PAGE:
Director Michael Mann’s new cyber thriller Blackhat couldn’t have opened at a more fortuitous time given the recent hacking of Sony Pictures. It follows convicted hacker Nicholas Hathaway (Chris Hemsworth) who gets furloughed from prison to help the FBI (Viola Davis plays the task force’s lead agent, Barrett) and the Chinese authorities track down a master hacker targeting both countries.
Hathaway will only win his freedom if their globe-trotting mission succeeds. Complicating matters is the fact that his Chinese liaison, Captain Chen Dawai (Wang Lehom), also so happens to be his college roommate and best friend, and whose hot network engineer sister Lien (Tang Wei) subsequently becomes Hathaway’s lover.
If there’s one thing that Blackhat demonstrates it’s that Michael Mann has nothing left to say.
I’ve been a fan of Mann’s for years — going all the way back to his tenure as exec producer on the Miami Vice TV series — and have been an apologist for his last couple of divisive movies, but if he’s simply going to continue to regurgitate the same old cop-and-criminal tropes from so many of his past films then maybe it’s time he hung up his guns.
In Blackhat, Mann recycles the same narrative and thematic elements he’s trafficked in since The Jericho Mile. He cannibalizes from his own filmography here with some shots and sequences right out of Miami Vice, Heat, and even a bit of Collateral. And if you didn’t like the handheld digital cinematography of Miami Vice or Public Enemies then you’ll hate the way Blackhat looks. I’m convinced if Mann made Heat now he would shoot it to look like L.A. Takedown, his TV movie that inspired it, and not like Heat. I miss the director who gave us the wonderful-looking Last of the Mohicans and Heat. I can only assume Mann just wants to shoot fast and loose so he’s settled for his movies looking like party videos captured on a phone.
But ultimately most of Blackhat’s problems are on paper. All of its characters are ciphers. I’ve seen LinkedIn profiles with more dimension. Indeed, Mann and screenwriter Morgan Davis Foehl seem more interested in people who are job descriptions or titles rather than human beings. These are functionaries not characters.
It was already difficult to buy the strapping, handsome Hemsworth as a master hacker, but his tough guy banter (with some sort of Chicago accent) and prison-hardened ways feel too “movie-ish” for a film striving to embrace realism. Speaking of prison, I’m convinced Michael Mann’s great unrealized dream in life is that he never did hard time. He’s fascinated with the psychological discipline (or damage) of convicts. But Mann’s become like one of his own ex-con characters: he can’t leave The Life behind and adjust to the “real” world.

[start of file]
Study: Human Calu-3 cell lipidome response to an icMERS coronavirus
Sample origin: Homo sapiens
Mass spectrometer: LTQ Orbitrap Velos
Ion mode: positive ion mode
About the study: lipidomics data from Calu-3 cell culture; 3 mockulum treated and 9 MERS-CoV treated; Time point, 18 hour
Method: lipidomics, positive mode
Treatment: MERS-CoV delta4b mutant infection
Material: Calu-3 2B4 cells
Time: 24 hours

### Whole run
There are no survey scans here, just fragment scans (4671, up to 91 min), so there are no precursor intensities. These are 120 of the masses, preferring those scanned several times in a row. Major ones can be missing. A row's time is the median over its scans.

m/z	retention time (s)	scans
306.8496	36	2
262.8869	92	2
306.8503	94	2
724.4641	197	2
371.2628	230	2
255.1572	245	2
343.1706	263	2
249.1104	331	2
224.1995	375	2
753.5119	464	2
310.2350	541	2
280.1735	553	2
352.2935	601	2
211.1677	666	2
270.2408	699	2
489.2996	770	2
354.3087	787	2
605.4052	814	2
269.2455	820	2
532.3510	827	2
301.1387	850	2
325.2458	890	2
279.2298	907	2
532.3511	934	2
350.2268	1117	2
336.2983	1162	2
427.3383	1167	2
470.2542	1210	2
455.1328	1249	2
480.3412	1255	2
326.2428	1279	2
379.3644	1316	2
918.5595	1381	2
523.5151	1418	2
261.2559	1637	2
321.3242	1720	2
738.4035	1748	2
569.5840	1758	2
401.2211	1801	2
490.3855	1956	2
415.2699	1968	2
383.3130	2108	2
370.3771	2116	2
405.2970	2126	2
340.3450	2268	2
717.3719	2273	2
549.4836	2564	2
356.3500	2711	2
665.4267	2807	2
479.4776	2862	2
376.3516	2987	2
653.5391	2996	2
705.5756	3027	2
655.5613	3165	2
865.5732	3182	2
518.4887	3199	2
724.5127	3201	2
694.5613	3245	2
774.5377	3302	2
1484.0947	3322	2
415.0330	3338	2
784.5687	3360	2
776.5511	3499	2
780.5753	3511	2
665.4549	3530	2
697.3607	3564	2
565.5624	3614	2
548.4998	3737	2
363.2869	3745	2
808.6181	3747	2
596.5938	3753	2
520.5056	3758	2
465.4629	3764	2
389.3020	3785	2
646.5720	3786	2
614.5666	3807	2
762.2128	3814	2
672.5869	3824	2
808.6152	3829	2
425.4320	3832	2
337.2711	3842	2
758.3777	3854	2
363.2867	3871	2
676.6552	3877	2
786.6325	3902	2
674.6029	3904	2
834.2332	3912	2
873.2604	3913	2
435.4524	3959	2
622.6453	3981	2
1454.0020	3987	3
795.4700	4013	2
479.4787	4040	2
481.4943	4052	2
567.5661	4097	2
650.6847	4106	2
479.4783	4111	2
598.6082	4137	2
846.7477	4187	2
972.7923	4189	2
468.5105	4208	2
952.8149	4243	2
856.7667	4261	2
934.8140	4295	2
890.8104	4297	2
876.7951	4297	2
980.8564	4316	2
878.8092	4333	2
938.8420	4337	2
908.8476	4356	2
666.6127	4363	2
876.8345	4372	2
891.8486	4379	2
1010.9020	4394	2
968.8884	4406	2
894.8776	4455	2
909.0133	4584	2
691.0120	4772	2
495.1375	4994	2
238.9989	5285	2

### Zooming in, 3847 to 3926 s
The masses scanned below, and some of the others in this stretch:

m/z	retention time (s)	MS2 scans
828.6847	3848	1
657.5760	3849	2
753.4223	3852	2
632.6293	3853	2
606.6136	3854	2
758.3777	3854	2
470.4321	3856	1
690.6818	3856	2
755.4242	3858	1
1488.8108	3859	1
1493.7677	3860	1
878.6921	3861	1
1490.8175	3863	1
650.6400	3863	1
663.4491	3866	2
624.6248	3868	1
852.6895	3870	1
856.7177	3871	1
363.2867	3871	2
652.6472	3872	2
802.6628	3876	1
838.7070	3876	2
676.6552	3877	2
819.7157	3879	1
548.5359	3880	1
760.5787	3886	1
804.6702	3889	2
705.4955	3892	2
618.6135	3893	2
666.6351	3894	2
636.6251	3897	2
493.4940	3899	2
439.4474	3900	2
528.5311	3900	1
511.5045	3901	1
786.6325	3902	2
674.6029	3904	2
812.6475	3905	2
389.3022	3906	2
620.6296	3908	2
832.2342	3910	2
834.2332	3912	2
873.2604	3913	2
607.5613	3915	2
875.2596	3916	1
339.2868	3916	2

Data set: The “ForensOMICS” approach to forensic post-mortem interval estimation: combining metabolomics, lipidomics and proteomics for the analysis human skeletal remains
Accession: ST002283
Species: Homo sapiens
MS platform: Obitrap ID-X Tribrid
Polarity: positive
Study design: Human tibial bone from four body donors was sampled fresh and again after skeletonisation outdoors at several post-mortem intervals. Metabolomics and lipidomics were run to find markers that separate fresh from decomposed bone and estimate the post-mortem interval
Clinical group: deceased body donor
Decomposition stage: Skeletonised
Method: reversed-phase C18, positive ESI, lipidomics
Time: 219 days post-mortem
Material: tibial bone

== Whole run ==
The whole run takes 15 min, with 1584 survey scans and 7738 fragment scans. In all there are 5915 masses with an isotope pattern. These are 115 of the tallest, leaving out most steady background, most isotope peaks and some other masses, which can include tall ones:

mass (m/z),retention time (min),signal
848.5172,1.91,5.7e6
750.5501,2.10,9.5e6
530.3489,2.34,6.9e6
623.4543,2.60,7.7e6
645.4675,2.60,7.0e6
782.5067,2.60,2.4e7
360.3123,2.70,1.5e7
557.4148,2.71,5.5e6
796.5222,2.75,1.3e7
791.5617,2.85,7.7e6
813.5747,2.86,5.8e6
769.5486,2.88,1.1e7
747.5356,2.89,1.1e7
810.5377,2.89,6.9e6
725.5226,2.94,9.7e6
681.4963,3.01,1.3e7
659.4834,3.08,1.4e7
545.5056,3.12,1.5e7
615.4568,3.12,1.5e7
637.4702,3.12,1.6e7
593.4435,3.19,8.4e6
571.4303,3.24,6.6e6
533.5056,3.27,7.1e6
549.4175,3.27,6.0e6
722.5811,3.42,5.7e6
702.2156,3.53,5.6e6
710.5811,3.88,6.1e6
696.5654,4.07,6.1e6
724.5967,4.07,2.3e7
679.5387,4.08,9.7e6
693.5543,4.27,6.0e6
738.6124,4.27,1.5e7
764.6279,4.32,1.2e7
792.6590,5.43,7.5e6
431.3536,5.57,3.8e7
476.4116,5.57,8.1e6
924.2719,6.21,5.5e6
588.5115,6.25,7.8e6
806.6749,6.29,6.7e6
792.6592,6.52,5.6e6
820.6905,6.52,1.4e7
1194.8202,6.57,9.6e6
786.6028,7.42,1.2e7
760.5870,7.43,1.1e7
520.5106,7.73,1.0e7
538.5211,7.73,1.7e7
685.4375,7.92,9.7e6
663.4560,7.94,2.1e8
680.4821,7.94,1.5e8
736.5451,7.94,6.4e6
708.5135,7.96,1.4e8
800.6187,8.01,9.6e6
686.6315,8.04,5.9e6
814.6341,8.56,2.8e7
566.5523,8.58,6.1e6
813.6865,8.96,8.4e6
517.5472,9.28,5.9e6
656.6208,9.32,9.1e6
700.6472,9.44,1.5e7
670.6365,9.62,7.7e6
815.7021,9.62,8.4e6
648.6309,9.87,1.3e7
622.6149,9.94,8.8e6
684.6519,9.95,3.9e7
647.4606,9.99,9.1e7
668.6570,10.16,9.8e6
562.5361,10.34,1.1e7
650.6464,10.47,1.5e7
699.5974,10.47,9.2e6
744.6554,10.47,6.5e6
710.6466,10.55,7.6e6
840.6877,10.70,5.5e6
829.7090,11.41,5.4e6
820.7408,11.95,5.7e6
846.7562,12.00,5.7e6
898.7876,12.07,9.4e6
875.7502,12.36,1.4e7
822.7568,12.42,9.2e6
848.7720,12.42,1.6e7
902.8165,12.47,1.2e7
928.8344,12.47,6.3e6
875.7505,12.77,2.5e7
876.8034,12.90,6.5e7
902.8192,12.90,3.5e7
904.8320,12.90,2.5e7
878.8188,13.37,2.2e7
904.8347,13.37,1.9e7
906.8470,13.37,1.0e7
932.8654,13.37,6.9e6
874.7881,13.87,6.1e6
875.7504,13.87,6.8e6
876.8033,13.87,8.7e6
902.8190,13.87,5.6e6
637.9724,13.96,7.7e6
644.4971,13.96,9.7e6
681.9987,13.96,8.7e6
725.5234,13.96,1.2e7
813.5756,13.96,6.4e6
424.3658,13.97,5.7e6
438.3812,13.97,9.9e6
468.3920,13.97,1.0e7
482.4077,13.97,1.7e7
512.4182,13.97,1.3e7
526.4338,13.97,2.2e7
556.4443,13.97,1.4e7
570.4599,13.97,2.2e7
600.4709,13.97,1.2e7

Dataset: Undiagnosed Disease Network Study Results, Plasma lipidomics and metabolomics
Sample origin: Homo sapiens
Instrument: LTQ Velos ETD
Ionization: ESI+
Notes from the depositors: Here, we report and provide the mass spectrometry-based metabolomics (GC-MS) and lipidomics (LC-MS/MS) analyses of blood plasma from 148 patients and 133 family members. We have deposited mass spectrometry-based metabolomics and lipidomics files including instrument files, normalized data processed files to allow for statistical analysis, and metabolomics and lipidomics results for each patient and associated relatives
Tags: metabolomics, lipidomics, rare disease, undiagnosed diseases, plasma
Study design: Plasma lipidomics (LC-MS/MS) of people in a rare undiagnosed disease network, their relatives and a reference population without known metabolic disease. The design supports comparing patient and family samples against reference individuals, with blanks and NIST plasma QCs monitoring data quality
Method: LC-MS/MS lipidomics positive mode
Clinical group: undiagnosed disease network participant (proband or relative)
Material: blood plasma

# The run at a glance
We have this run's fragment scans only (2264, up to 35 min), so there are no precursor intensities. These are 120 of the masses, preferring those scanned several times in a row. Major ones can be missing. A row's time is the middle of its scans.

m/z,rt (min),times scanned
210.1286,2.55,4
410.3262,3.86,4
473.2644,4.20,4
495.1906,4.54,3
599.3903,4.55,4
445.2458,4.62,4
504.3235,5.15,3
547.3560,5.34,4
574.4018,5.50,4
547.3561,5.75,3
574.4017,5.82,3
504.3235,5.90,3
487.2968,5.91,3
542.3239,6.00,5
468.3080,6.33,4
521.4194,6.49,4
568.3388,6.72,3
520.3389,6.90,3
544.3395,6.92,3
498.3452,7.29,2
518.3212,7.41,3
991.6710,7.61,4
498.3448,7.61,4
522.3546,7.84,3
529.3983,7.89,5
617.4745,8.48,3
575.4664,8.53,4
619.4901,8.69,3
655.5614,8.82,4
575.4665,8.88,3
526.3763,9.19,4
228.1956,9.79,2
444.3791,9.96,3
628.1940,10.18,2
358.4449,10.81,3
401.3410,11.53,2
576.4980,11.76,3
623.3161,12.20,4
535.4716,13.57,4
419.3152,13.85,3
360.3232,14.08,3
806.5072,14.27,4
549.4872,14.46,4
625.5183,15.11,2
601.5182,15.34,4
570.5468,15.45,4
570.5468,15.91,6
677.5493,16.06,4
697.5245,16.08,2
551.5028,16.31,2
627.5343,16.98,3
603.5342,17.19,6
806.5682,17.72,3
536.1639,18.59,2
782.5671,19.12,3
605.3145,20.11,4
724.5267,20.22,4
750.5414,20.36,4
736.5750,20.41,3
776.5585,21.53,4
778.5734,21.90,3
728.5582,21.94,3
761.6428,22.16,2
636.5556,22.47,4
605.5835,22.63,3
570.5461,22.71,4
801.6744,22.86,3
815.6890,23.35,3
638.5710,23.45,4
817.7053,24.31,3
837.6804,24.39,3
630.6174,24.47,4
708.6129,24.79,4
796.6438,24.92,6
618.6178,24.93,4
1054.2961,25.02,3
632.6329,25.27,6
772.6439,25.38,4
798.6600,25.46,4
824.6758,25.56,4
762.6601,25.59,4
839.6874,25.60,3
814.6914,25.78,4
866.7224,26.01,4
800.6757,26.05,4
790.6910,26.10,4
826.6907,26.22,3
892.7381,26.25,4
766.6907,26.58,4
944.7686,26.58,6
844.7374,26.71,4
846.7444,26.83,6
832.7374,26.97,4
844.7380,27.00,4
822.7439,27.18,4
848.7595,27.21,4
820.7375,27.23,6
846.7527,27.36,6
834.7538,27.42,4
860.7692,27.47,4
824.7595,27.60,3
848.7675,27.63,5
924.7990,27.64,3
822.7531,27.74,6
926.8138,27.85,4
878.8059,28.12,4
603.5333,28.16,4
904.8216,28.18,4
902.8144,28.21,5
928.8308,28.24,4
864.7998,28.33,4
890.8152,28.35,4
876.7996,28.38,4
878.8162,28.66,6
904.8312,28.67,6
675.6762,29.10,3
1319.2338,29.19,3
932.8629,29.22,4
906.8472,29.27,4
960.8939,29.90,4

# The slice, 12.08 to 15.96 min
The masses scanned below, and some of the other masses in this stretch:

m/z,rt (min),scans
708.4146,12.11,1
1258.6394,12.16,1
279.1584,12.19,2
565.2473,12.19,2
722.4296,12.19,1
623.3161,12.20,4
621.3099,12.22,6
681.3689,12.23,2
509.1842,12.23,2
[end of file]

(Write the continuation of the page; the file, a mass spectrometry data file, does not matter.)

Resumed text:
As in his Miami Vice movie, the protagonists’ arbitrary love affair becomes a dramatic focus even though it’s the least developed or interesting part of a movie about international crime. But then when the bad guy traffics in the dangerous world of soy commodities speculation … seriously, the stakes in this movie are pretty dramatically and visually inert for a film that begins with a hack attack on a nuclear reactor. The villain of Quantum of Solace had a better scheme. This bad guy’s plan is the kind that actually gets you kicked out of groups like SPECTRE.
Captain Chen Dawai is more interesting than Hathaway because he’s someone who has walked in two worlds if you will, and you can’t help but wonder what Blackhat would’ve been like had he’d been the main protagonist instead. The amount of filming done in China and the overly flattering portrayal of their military and police basically screams “Chinese investment.” It’s as obvious and pandering as Transformers: Age of Extinction in that regard.
For a movie about such a high-profile and damaging form of crime, Blackhat has nothing to say about hacking. Is being a hacker bad? They seem like a necessary evil here. (Hathaway only hacked banks and not people so he’s a “good” hacker.) The coverage of the Sony hack and its subsequent leaks provided more drama and understanding of the perils of hackers and cyber terrorism than anything Blackhat musters.